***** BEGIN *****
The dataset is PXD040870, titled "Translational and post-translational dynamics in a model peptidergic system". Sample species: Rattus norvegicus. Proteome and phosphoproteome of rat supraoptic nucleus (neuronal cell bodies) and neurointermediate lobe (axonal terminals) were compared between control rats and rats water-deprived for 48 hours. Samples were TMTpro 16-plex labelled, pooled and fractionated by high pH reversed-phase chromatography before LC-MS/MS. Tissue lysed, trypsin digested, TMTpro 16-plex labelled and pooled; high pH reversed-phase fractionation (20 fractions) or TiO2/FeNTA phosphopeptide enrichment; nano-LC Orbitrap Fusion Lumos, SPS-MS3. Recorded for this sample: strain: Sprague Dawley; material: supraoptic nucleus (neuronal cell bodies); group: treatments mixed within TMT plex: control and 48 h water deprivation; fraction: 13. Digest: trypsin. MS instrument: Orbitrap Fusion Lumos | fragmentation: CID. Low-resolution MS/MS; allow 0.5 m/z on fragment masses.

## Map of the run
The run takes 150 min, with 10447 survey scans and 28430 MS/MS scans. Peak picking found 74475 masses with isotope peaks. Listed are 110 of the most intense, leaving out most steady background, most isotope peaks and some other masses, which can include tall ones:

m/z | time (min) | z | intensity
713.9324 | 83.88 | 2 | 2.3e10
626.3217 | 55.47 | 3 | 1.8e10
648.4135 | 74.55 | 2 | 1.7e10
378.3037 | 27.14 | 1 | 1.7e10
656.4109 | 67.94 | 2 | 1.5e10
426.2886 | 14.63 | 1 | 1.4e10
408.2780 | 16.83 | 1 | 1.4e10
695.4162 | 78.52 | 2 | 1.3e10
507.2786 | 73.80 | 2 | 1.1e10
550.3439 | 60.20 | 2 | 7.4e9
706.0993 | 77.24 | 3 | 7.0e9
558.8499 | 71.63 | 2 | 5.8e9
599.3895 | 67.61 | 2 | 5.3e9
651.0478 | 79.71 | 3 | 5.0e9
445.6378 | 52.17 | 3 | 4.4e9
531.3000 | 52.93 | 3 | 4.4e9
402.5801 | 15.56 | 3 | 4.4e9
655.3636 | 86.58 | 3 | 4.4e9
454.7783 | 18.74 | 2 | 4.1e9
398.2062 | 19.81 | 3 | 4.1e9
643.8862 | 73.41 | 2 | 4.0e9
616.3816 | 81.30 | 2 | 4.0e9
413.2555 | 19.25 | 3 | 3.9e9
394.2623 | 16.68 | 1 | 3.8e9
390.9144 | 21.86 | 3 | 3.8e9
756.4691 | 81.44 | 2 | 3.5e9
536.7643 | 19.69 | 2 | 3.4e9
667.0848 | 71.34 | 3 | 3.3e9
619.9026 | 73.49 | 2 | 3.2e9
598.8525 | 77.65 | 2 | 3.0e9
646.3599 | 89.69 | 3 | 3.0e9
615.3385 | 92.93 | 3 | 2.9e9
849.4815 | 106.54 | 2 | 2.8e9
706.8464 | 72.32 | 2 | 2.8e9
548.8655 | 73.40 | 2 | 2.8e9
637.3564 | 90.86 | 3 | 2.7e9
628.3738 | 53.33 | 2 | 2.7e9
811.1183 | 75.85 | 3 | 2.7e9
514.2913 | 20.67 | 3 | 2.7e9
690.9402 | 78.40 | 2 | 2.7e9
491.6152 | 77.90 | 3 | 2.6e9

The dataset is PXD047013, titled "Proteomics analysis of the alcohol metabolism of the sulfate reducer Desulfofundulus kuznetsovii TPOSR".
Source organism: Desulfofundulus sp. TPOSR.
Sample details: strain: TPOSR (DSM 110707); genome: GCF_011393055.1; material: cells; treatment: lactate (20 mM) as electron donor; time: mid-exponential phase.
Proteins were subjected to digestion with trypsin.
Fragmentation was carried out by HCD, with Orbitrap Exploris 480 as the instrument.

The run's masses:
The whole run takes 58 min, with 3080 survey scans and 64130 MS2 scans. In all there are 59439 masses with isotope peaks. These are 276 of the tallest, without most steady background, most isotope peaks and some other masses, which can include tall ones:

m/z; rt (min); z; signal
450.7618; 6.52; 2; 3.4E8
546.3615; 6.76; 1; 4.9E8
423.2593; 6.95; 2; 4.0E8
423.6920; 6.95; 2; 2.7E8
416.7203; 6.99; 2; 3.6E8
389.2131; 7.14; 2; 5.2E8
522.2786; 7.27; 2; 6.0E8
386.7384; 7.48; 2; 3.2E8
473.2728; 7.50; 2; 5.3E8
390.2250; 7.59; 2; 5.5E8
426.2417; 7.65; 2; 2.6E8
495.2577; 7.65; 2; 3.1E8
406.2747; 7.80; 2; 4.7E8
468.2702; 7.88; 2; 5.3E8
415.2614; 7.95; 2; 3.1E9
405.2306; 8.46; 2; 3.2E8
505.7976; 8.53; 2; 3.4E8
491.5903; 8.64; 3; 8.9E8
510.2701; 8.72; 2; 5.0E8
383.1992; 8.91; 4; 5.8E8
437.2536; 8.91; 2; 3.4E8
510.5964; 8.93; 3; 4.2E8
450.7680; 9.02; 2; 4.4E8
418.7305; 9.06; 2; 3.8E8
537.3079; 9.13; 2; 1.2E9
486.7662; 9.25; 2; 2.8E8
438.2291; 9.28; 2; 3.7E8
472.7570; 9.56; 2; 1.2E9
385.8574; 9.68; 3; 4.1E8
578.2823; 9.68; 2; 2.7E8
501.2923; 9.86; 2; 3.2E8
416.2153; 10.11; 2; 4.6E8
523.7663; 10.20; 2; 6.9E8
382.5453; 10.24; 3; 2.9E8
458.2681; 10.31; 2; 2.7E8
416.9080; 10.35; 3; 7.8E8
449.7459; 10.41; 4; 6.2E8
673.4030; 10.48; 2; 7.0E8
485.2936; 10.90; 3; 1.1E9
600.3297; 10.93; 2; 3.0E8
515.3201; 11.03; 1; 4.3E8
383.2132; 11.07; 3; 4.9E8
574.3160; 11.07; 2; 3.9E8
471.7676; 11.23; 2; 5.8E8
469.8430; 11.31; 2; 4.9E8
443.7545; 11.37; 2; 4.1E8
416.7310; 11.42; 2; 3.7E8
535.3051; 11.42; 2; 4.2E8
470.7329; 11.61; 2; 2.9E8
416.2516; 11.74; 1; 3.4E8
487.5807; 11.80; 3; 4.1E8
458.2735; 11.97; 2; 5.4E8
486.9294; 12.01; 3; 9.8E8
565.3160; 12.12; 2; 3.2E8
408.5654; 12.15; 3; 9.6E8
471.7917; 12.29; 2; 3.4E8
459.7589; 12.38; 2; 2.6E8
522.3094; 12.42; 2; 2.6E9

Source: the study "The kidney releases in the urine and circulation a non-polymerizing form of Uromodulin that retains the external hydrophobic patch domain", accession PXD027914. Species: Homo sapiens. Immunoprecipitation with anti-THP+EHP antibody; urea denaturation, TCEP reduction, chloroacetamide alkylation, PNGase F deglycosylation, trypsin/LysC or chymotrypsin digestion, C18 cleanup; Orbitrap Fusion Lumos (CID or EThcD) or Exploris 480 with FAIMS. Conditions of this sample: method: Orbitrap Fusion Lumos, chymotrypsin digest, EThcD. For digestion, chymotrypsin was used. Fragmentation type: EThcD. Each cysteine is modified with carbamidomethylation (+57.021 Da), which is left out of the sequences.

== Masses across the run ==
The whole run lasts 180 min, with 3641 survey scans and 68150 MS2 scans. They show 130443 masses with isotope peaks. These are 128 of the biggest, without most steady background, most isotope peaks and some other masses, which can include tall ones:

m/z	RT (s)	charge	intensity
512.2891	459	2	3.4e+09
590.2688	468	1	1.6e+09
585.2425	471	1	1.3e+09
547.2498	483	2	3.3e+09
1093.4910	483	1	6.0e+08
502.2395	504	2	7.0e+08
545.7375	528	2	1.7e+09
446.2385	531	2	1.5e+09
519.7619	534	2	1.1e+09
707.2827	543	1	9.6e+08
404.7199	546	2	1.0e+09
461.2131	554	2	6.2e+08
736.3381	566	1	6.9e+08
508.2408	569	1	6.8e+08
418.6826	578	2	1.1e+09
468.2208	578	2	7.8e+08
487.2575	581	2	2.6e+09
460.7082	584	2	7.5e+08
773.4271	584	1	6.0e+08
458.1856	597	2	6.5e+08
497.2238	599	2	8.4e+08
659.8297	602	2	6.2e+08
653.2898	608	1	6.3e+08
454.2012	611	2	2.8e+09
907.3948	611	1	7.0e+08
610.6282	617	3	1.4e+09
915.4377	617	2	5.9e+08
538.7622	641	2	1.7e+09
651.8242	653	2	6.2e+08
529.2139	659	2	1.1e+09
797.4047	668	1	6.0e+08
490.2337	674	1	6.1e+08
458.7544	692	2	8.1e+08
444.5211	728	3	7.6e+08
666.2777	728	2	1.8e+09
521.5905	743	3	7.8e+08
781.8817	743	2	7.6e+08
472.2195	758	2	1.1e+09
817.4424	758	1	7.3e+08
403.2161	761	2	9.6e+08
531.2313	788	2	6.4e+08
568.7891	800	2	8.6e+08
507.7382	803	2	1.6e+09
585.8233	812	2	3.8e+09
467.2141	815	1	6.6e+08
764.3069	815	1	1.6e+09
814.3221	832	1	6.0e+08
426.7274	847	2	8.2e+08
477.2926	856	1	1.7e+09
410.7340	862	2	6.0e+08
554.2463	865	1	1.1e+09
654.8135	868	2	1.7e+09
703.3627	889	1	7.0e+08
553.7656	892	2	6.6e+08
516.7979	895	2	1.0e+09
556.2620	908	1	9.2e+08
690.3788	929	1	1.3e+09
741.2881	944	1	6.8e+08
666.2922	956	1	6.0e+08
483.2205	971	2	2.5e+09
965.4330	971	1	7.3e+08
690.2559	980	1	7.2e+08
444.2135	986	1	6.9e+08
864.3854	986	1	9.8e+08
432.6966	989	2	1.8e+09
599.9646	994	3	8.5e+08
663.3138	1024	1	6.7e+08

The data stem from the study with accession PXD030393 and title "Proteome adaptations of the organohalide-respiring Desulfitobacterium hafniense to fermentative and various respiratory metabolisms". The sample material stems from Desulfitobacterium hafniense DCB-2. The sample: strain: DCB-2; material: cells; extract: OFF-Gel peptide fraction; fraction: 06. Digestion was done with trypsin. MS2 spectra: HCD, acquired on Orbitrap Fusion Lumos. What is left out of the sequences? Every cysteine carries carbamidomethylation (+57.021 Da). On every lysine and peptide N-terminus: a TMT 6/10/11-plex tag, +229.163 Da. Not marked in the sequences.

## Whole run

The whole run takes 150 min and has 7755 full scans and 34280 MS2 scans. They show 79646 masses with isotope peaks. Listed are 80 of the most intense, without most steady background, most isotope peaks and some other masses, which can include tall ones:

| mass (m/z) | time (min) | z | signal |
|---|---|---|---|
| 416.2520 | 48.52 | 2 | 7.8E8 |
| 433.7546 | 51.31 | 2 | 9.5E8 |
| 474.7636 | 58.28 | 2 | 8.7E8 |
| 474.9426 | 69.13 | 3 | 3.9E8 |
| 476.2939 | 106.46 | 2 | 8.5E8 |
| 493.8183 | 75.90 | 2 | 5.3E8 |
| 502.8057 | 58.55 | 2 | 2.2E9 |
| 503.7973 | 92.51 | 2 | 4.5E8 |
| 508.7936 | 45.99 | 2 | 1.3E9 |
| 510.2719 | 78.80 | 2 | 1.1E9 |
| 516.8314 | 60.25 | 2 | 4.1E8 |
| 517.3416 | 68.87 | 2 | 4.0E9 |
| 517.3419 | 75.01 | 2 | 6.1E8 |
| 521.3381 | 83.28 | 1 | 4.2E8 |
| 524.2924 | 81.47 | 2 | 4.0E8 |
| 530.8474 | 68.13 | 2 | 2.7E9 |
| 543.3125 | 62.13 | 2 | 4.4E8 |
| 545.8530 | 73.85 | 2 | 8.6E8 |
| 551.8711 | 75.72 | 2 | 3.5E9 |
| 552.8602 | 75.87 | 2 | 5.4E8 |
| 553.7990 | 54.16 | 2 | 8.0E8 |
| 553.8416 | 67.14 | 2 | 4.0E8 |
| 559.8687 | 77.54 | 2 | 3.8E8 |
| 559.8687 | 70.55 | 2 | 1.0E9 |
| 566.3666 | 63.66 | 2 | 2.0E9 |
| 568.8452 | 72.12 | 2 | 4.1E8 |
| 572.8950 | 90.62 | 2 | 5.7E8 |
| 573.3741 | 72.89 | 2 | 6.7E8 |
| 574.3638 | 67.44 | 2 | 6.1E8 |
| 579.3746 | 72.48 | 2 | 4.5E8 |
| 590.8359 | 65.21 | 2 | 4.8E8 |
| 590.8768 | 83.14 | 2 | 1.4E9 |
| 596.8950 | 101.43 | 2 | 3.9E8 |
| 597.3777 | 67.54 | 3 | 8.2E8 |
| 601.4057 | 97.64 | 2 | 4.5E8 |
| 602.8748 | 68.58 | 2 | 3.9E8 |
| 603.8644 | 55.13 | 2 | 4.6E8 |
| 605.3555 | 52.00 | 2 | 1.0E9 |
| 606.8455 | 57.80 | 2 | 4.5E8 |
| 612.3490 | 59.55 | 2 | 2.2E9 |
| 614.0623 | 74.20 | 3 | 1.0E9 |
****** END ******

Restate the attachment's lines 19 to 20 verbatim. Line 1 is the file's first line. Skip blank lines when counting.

445.6378 | 52.17 | 3 | 4.4e9
531.3000 | 52.93 | 3 | 4.4e9